sedated, you know by now that Pennsylvania will host the next and longest brawl between Hillary Clinton and Barack Obama, what Chris Matthews called "seven weeks of thunder" before our April 22 primary.

But here's a thought: For Obama, the primary is actually March 24.

I exaggerate, but only a little.

That's the deadline to register to vote in the primary election, and Obama could deliver the knockout punch that has so far eluded him if he gets a big push from the independent and first-time voters who've brought such energy to his campaign.

But in Pennsylvania, they can't vote unless they're registered Democrats by midnight, March 24.

That gives the Obama campaign just 18 days to get every independent, every Green, every Ralph Nader-ite, every college kid or alienated yuppie, even the odd Republican yearning for change, to register as a Democrat.

Believe me, the Obama campaign knows this.

They like to think they can beat Hillary even among the state's existing Democratic electorate.

But so far, Obama has won primaries in only three states - Connecticut, Delaware and Maryland - plus the District of Columbia where only previously registered Democrats could vote.

One of Obama's best field people, Jeremy Bird, has been here for two weeks, and the campaign will be on a registration binge until the 24th.

"The next three weeks are critical to determining the outcome of this race," said Chester County Obama supporter Dan Wofford.

Heaven knows there are waters for the Obama team to fish in.

In Philadelphia, 92,000 people are registered as independents or third-party members, 10,000 of them in just two Center City wards.

A lot of those folks are surely Obama supporters who are currently ineligible to vote for him.

"This is an issue I've been talking about for a long time, the importance of getting new independent voters to re-register as Democrats," said Obama supporter Marc Stier, a founder of the grassroots group Neighborhood Networks.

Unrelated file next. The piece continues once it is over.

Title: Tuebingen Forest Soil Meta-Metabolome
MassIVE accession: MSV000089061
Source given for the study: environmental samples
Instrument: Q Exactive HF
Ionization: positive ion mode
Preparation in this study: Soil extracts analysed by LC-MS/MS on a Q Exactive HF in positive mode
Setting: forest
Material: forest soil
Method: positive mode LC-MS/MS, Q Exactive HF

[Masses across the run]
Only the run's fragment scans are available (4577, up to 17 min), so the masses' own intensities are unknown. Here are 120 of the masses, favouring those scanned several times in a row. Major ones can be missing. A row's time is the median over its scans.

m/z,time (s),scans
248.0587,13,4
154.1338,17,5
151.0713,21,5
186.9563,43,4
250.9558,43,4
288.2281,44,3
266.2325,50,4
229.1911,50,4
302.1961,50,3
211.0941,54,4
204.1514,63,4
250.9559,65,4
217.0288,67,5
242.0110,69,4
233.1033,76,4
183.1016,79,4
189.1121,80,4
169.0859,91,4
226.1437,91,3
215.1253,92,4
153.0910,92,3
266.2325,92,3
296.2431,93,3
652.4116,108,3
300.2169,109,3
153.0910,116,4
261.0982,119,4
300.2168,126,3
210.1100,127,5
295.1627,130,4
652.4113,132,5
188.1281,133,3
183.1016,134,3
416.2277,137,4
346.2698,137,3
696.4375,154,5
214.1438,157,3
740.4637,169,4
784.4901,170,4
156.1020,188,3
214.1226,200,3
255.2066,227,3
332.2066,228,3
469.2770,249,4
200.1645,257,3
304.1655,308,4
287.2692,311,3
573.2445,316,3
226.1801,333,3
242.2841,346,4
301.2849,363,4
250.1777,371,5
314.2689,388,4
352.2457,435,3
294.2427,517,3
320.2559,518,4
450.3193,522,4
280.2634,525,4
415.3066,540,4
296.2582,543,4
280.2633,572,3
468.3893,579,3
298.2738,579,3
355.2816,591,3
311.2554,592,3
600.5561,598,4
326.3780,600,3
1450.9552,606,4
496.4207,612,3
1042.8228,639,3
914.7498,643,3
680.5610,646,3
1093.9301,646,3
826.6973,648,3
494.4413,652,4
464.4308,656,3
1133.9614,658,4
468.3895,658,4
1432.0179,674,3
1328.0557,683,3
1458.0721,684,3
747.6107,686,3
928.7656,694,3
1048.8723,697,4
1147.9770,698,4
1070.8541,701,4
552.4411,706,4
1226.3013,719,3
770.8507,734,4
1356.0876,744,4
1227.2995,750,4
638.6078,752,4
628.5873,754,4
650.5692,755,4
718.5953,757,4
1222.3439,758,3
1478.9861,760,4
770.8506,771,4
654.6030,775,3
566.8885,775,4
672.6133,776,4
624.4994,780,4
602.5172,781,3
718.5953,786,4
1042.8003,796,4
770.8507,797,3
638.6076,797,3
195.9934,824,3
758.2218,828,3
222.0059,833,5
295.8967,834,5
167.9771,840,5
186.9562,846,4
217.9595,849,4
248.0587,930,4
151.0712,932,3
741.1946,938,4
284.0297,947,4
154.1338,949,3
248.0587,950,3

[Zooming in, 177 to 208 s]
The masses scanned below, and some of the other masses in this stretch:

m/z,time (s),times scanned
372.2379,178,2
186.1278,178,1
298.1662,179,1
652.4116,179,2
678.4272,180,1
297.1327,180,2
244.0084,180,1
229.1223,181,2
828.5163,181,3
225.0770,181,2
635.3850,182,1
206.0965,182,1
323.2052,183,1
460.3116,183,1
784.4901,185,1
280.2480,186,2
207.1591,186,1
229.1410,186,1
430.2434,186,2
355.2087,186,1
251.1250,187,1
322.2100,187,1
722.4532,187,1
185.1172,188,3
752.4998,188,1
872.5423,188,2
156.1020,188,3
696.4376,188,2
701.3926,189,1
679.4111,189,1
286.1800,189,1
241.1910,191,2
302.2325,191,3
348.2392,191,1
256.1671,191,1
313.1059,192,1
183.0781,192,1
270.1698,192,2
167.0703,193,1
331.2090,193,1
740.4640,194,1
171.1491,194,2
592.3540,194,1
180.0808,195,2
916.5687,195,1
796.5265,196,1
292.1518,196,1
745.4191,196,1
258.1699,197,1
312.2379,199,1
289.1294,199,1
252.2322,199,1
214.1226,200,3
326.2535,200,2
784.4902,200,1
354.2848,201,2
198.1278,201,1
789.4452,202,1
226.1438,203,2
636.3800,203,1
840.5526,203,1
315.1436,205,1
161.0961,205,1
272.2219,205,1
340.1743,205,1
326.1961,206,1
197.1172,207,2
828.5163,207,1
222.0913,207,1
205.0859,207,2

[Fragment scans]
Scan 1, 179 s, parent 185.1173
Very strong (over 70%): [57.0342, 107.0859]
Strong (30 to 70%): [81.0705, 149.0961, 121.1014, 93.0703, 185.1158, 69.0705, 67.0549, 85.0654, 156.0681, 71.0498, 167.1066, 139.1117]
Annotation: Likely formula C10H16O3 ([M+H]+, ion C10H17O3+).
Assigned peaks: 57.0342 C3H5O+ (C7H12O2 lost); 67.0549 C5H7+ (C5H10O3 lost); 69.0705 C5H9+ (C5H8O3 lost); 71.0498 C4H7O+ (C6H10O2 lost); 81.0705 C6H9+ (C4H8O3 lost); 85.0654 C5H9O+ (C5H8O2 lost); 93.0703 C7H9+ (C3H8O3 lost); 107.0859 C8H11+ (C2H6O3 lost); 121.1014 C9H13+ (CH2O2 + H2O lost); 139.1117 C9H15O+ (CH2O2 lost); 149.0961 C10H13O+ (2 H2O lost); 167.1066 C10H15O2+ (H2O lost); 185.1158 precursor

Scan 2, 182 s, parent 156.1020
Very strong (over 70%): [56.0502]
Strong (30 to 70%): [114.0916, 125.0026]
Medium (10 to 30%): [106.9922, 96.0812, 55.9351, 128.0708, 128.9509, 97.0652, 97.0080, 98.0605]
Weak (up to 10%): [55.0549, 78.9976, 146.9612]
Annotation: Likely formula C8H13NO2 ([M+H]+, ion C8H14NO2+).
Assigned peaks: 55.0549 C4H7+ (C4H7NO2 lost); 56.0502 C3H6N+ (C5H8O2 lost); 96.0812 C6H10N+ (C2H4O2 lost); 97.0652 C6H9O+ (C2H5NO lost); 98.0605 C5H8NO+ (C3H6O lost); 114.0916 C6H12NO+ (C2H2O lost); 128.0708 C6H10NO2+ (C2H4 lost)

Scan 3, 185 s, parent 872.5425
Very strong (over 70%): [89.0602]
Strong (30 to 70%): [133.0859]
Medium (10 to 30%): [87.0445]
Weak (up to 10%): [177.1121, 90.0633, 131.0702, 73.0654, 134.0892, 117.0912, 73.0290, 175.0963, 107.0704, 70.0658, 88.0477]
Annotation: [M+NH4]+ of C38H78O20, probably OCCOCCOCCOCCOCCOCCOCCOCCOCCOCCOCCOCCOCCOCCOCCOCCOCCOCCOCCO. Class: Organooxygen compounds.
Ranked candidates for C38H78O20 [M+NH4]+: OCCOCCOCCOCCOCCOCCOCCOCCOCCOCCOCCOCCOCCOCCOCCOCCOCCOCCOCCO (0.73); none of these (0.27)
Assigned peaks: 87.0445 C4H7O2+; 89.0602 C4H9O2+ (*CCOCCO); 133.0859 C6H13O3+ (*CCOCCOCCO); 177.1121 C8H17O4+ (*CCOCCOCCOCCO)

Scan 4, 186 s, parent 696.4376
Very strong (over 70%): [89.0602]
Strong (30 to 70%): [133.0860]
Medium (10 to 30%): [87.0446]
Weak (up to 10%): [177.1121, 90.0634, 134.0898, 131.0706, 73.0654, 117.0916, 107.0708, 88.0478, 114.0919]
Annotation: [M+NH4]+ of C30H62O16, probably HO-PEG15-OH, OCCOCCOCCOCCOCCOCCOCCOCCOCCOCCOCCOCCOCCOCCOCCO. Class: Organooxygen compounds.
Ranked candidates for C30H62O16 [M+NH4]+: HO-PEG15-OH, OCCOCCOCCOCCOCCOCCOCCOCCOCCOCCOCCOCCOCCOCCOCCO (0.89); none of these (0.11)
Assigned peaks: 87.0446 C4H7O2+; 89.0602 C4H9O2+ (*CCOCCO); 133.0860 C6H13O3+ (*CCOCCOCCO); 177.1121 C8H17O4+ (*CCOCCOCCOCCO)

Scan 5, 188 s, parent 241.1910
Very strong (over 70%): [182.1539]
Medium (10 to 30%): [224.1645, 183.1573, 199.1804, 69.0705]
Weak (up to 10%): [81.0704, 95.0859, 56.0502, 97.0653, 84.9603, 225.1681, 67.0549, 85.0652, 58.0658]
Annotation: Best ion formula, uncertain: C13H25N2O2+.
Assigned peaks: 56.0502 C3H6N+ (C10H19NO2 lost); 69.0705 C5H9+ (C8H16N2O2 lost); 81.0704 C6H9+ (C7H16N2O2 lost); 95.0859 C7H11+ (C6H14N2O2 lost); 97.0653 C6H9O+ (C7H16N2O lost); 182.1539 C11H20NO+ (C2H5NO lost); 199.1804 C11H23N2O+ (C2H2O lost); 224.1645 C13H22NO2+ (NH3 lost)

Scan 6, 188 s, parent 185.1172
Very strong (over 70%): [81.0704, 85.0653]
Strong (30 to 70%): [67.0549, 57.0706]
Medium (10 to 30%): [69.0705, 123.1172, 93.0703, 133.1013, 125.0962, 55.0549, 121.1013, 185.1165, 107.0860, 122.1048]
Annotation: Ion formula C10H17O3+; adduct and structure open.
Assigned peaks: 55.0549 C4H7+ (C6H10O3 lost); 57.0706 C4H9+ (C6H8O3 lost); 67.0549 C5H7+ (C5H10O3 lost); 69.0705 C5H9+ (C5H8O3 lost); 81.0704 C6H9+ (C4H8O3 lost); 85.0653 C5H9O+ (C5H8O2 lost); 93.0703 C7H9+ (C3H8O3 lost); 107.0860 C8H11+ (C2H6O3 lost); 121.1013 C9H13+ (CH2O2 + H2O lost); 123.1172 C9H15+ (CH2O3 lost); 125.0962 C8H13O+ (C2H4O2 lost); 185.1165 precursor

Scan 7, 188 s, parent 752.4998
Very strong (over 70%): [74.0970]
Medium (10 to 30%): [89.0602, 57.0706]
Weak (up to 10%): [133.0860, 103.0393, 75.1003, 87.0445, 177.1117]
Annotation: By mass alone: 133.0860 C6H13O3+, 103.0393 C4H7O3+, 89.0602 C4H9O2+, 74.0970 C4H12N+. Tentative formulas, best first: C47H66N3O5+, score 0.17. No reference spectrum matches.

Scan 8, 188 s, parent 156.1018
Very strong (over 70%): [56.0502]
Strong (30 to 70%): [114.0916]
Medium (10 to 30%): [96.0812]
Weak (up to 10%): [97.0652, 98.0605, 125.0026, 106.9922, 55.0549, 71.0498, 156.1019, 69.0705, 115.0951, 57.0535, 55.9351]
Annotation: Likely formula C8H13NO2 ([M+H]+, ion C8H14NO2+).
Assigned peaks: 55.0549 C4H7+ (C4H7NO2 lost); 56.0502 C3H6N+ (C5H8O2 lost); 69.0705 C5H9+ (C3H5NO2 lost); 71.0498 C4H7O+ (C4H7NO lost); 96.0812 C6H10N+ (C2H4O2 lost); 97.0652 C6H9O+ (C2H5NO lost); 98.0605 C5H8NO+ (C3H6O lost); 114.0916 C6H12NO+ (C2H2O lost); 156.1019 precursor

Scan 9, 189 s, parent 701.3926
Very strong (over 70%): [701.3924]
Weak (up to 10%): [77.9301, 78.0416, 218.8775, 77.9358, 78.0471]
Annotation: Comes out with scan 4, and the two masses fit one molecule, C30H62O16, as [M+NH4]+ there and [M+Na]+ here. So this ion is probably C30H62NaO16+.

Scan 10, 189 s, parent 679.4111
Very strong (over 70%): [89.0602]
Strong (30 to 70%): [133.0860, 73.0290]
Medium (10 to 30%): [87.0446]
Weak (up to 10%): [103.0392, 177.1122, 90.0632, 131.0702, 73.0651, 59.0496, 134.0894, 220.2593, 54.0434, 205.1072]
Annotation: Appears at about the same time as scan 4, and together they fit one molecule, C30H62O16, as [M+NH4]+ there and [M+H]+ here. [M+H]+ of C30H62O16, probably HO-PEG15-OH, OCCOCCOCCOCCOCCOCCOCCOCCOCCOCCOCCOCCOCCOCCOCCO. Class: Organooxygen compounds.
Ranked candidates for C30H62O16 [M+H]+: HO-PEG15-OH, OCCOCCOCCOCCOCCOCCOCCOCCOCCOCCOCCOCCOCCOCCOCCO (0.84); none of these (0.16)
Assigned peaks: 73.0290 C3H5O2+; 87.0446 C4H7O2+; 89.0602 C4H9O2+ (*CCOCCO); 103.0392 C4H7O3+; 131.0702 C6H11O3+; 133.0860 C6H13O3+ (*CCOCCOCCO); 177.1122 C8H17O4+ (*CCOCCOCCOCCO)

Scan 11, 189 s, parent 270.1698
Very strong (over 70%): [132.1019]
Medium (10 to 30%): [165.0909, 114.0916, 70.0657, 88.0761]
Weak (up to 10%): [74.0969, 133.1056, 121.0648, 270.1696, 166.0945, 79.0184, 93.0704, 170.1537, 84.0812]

"If the Obama campaign is smart, they'll try to address it and it will help all the progressives," Stier said.

Philadelphia is a city with a tradition of voters switching parties to vote in primaries. In 1987, former mayor Frank Rizzo got tens of thousand of conservative Democrats to become Republicans to help him in a primary battle.

In 1991, Republican Sam Katz got liberal Democrats to hold their noses and embrace the GOP, at least for one primary vote.

Green Party members might be seen as potential Obama recruits, but the Greens plan to run their own candidate for president, and they're concentrating on circulating petitions to get on the Pennsylvania ballot.

Nothing would prevent Green Party members from doing that while briefly stepping into the Democratic Party to vote for Obama, but party spokesman Scott McLarty hopes they won't.

"It's their right to do that, but we discourage them," McLarty said yesterday. "We have four outstanding candidates running for president, and we'll chose one of them at a convention in July."

Their candidate won't be Nader, by the way. He's announced

he'll run as an independent.

Obama's Pennsylvania spokesman, Sean Smith, said the campaign will even target registration efforts at Republicans.

"Typically there are certain areas or pockets where Republicans will vote for Democrats in a given election," Smith said. "You can see that by analyzing election results, and we're going to target those areas."

In another odd twist, right-wing talk-radio host Rush Limbaugh has been urging Republicans to vote for Clinton to prolong the Dems' intraparty battle. The Obama team will have to be careful about which Republicans they try to switch.

Getting Republicans and independents on board in an aggressive registration effort is important, said one Obama activist, not just to win the primary, but to show that the Obama crusade can expand the party and change the nature of the Democratic electorate.

A lofty goal.

They have 18 days.*

Send e-mail to daviesd@phillynews.com or call him at 215-854-2595.